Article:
Recent Treasury guidance permitting employers to defer employee Social Security taxes has been widely reported in the media. On August 8, 2020, the President of the United States issued a Presidential Memorandum deferring the withholding of and payment of the employee share of social security taxes for the period beginning on September 1, 2020, and ending on December 31, 2020. For employers that elect to allow employees to defer, the due date for the withholding and payment is postponed until the period beginning on January 1, 2021, and ending on April 30, 2021.
Wages are eligible for the deferral only if the wages or compensation paid for a bi-weekly pay period is less than the threshold amount of $4,000, or the equivalent threshold if employees are paid on a different frequency (e.g., daily, weekly, monthly)
Many employees are now asking their employers about payroll tax deferral, such as whether the employer plans to offer the option and how it might affect them. If you are planning to offer your employees the option to defer their payroll taxes, here are some points to aid you and your employees with the decision.
Share these considerations with employees:
Your employer may not offer the payroll tax deferral option.
- It is the employer’s choice whether to offer the deferral.
- If your employer offers it, they may ask you whether you want to take the deferral.
It is only a delay.
Any amounts that you do not pay from September through December will be withheld from your pay starting in January.
Your net pay could increase by 6.2% through December.
- Social Security tax is 6.2% of your wages (up to $137,700 for 2020).
- But in January, your wages could decrease by about 6.2% to repay the payroll tax deferral (in addition to the other normal taxes and deductions that will apply). It won’t be exactly 6.2% in most cases.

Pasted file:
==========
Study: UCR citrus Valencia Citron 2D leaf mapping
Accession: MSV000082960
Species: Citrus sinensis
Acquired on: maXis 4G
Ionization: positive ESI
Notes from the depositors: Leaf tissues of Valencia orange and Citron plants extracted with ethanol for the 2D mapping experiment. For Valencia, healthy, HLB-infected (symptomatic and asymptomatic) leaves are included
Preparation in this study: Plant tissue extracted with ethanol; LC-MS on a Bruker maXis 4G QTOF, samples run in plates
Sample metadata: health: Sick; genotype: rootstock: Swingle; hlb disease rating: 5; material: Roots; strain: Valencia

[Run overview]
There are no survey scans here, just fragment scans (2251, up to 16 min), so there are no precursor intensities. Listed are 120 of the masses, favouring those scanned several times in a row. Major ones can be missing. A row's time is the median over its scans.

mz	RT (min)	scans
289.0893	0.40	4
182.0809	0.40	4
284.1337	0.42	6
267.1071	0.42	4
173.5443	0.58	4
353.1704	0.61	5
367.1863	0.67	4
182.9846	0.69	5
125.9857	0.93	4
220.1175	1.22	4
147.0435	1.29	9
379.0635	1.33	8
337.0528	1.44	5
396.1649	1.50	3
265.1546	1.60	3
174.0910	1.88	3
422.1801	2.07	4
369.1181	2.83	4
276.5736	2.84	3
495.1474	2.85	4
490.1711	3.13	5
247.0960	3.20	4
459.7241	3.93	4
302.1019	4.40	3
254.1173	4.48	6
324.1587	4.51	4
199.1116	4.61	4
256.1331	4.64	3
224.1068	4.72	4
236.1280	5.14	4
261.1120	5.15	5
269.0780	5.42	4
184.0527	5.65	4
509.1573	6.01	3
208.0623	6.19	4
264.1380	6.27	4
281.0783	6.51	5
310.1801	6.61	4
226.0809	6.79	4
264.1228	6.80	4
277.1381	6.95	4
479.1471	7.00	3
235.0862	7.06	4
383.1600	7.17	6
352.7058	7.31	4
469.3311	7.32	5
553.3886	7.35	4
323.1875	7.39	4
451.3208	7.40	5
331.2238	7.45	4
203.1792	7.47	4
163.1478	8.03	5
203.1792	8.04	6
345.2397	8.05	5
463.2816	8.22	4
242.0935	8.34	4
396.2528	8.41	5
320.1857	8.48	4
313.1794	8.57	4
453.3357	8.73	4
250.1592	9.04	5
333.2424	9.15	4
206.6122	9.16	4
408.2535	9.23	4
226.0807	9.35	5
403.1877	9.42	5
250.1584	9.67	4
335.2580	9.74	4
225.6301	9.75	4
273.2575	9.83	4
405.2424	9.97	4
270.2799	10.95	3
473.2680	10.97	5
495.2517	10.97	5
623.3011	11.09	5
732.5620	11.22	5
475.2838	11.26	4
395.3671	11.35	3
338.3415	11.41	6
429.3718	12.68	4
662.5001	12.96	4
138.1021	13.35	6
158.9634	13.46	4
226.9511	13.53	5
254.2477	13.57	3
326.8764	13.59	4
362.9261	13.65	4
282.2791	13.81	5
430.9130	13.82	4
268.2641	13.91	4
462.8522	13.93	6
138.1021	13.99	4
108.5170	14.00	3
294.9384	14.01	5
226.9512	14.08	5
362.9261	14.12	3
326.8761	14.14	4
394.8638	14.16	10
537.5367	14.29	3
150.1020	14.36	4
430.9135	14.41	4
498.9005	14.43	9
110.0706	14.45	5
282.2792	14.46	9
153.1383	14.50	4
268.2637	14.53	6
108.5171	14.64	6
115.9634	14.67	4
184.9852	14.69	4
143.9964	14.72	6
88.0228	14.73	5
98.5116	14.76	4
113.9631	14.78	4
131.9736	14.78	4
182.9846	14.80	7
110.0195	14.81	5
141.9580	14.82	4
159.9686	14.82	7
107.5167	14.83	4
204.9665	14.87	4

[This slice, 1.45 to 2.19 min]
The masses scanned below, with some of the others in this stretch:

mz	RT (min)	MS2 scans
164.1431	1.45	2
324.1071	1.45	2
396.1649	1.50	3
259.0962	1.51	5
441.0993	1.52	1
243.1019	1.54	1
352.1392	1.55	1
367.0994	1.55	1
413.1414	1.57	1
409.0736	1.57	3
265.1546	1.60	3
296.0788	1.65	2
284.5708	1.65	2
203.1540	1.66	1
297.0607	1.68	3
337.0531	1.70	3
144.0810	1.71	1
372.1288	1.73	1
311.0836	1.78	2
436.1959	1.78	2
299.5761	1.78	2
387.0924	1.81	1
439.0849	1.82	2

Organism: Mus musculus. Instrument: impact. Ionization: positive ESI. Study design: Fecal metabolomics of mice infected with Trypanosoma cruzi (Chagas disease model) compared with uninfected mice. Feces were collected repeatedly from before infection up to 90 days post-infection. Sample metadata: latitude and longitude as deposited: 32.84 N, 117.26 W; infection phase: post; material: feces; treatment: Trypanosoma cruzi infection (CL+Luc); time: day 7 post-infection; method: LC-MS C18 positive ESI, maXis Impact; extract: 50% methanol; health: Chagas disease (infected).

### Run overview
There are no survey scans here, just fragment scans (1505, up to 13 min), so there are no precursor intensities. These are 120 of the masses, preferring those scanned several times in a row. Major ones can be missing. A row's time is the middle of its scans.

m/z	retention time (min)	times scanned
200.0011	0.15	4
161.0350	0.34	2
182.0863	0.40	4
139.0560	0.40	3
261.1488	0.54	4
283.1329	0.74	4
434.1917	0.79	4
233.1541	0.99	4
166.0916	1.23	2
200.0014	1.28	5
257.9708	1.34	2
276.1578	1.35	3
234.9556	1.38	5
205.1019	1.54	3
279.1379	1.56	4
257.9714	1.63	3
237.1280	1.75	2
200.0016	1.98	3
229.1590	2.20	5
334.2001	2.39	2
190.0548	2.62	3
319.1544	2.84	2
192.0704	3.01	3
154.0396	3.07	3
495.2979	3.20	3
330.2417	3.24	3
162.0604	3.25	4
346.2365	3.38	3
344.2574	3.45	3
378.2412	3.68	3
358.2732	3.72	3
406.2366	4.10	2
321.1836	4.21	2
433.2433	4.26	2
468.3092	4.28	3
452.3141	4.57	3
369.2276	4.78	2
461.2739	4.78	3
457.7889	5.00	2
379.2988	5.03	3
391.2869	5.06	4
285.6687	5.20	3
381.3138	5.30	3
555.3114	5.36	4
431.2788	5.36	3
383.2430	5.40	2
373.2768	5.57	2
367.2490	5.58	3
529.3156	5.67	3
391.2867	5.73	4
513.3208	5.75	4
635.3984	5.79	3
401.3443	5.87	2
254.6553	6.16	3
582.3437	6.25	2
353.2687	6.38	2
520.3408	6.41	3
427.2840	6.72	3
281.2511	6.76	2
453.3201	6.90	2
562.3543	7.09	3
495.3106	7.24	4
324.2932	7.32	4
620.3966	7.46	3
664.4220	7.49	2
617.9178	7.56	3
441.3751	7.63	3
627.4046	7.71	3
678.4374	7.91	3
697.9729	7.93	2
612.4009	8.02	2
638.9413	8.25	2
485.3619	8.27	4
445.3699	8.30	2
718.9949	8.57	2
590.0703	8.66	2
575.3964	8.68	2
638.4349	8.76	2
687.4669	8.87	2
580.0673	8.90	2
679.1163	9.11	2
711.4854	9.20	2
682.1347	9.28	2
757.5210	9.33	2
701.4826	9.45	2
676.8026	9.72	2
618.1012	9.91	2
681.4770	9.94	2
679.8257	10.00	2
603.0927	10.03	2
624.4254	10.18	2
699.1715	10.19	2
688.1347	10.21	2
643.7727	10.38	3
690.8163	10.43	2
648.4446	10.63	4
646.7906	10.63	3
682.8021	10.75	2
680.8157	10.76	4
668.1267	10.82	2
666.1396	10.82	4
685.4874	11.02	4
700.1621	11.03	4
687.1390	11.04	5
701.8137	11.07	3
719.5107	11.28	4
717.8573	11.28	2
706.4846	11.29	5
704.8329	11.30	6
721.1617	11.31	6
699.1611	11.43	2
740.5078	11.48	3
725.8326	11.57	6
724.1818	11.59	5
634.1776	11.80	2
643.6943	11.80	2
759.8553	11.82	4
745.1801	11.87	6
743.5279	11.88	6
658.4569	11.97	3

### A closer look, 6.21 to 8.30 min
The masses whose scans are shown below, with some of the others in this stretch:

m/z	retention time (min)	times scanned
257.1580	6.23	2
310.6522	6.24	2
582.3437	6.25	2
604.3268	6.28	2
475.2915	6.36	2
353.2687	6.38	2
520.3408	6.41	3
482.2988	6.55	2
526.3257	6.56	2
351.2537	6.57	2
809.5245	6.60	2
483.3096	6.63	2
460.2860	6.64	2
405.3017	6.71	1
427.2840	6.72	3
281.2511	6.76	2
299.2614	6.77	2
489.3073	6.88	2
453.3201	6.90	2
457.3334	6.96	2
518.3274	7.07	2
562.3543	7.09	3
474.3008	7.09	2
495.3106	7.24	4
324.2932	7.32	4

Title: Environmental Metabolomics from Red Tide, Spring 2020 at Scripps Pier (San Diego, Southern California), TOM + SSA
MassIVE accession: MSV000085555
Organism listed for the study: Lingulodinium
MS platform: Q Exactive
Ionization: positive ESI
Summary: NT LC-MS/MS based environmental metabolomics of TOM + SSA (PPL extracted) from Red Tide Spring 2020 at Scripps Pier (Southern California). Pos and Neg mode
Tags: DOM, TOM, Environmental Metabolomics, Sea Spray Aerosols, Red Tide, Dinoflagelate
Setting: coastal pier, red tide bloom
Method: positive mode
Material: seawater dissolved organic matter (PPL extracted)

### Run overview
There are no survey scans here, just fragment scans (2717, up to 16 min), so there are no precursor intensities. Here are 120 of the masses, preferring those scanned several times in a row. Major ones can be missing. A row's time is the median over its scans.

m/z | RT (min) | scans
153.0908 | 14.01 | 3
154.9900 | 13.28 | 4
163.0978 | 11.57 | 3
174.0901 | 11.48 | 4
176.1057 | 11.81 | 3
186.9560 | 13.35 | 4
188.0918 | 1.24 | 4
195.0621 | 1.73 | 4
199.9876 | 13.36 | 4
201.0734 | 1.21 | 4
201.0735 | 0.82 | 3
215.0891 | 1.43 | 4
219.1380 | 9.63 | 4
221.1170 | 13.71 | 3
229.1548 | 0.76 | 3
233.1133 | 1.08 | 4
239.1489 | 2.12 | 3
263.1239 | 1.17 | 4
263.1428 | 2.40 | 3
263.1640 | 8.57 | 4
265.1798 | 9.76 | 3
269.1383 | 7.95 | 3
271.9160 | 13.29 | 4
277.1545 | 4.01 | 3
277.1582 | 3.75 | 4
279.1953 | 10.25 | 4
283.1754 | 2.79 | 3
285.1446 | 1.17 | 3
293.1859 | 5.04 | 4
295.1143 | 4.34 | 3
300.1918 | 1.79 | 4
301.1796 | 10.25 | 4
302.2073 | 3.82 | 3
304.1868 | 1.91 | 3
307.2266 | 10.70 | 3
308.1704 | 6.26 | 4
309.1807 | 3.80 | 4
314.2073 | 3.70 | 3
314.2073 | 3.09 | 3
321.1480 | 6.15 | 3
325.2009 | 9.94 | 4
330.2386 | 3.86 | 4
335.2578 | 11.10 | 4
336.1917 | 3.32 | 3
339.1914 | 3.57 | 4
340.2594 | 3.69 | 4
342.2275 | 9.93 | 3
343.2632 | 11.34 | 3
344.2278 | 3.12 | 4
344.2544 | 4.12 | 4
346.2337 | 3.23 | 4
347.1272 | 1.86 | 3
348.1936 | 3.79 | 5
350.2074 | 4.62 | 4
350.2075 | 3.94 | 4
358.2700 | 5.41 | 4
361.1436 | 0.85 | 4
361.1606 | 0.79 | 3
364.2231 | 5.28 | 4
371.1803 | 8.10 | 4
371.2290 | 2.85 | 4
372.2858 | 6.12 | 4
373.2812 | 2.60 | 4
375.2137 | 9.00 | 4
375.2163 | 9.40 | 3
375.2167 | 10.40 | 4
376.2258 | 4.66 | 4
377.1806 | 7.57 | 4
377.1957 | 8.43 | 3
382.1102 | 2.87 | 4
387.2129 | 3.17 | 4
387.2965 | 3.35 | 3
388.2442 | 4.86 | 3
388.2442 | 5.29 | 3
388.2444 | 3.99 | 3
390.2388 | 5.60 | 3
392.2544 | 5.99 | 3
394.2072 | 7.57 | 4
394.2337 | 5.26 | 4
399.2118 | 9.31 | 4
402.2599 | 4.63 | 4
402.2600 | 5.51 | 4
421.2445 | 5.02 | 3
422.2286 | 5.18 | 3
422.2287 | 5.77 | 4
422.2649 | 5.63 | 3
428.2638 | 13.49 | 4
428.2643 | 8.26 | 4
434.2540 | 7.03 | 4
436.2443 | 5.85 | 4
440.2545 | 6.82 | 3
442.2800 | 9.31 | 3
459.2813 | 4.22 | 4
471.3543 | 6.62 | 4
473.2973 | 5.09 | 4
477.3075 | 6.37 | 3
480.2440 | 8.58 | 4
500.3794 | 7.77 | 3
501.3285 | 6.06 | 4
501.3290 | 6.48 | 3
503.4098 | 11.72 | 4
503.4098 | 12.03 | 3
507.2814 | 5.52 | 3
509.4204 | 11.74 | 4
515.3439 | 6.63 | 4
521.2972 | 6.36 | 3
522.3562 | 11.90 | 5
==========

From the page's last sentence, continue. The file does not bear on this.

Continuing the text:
Employers that offer the deferral will generally withhold the taxes deferred in even amounts from January 1 – April 30, 2021.
But, if you change jobs, your employer may withhold the full amount deferred from your last check. If so, this could take up almost half of your last paycheck (in addition to other taxes and deductions).
You may not qualify for payroll tax deferral for every paycheck.
- It only applies if the amount you earn is less than $4,000 bi-weekly (or equivalent amounts for other pay schedules).
- If you receive other payments such as commissions or bonus in the same pay period, the combined total may result in no deferral.
There is no phase-out for those with earnings close to the $4,000 limit.
Someone earning $3,999 in a biweekly pay period would qualify for deferral, but someone earning $4,000 would not.
- Is Retroactive Deferral Possible? The deferral period started 9/1/20, but many payroll vendors were unable to update their systems to account for deferral by that date. (Some systems had to be revised to not withhold the tax, but still track the corresponding earnings.) Absent contrary guidance from the IRS, employers should approach deferral on a go-forward basis.
- What If the Tax Is Forgiven? As discussed earlier, employers have great flexibility in determining how to implement the payroll tax deferral. They can defer for certain groups of employees or require employees to consent before amounts are deferred. In situations where employees could have deferred, but decided not to, do employers have any obligations to those employees if Congress passes legislation to permanently forgive deferred amounts? It’s tough to say at this point, and there’s no guarantee that a bill will ever be passed.
- Will Form W-2 Reporting Be Affected? At this point, the IRS hasn’t determined how the employee Social Security tax deferral and recoupment will be reported on Form W-2. Another question that has arisen is whether a Form W-2c would be required for 2020 if an employer pays the 2020 Social Security tax deferral on behalf of their employees in 2021 (i.e., through a gross-up). Again, the IRS is still working out the details on this one.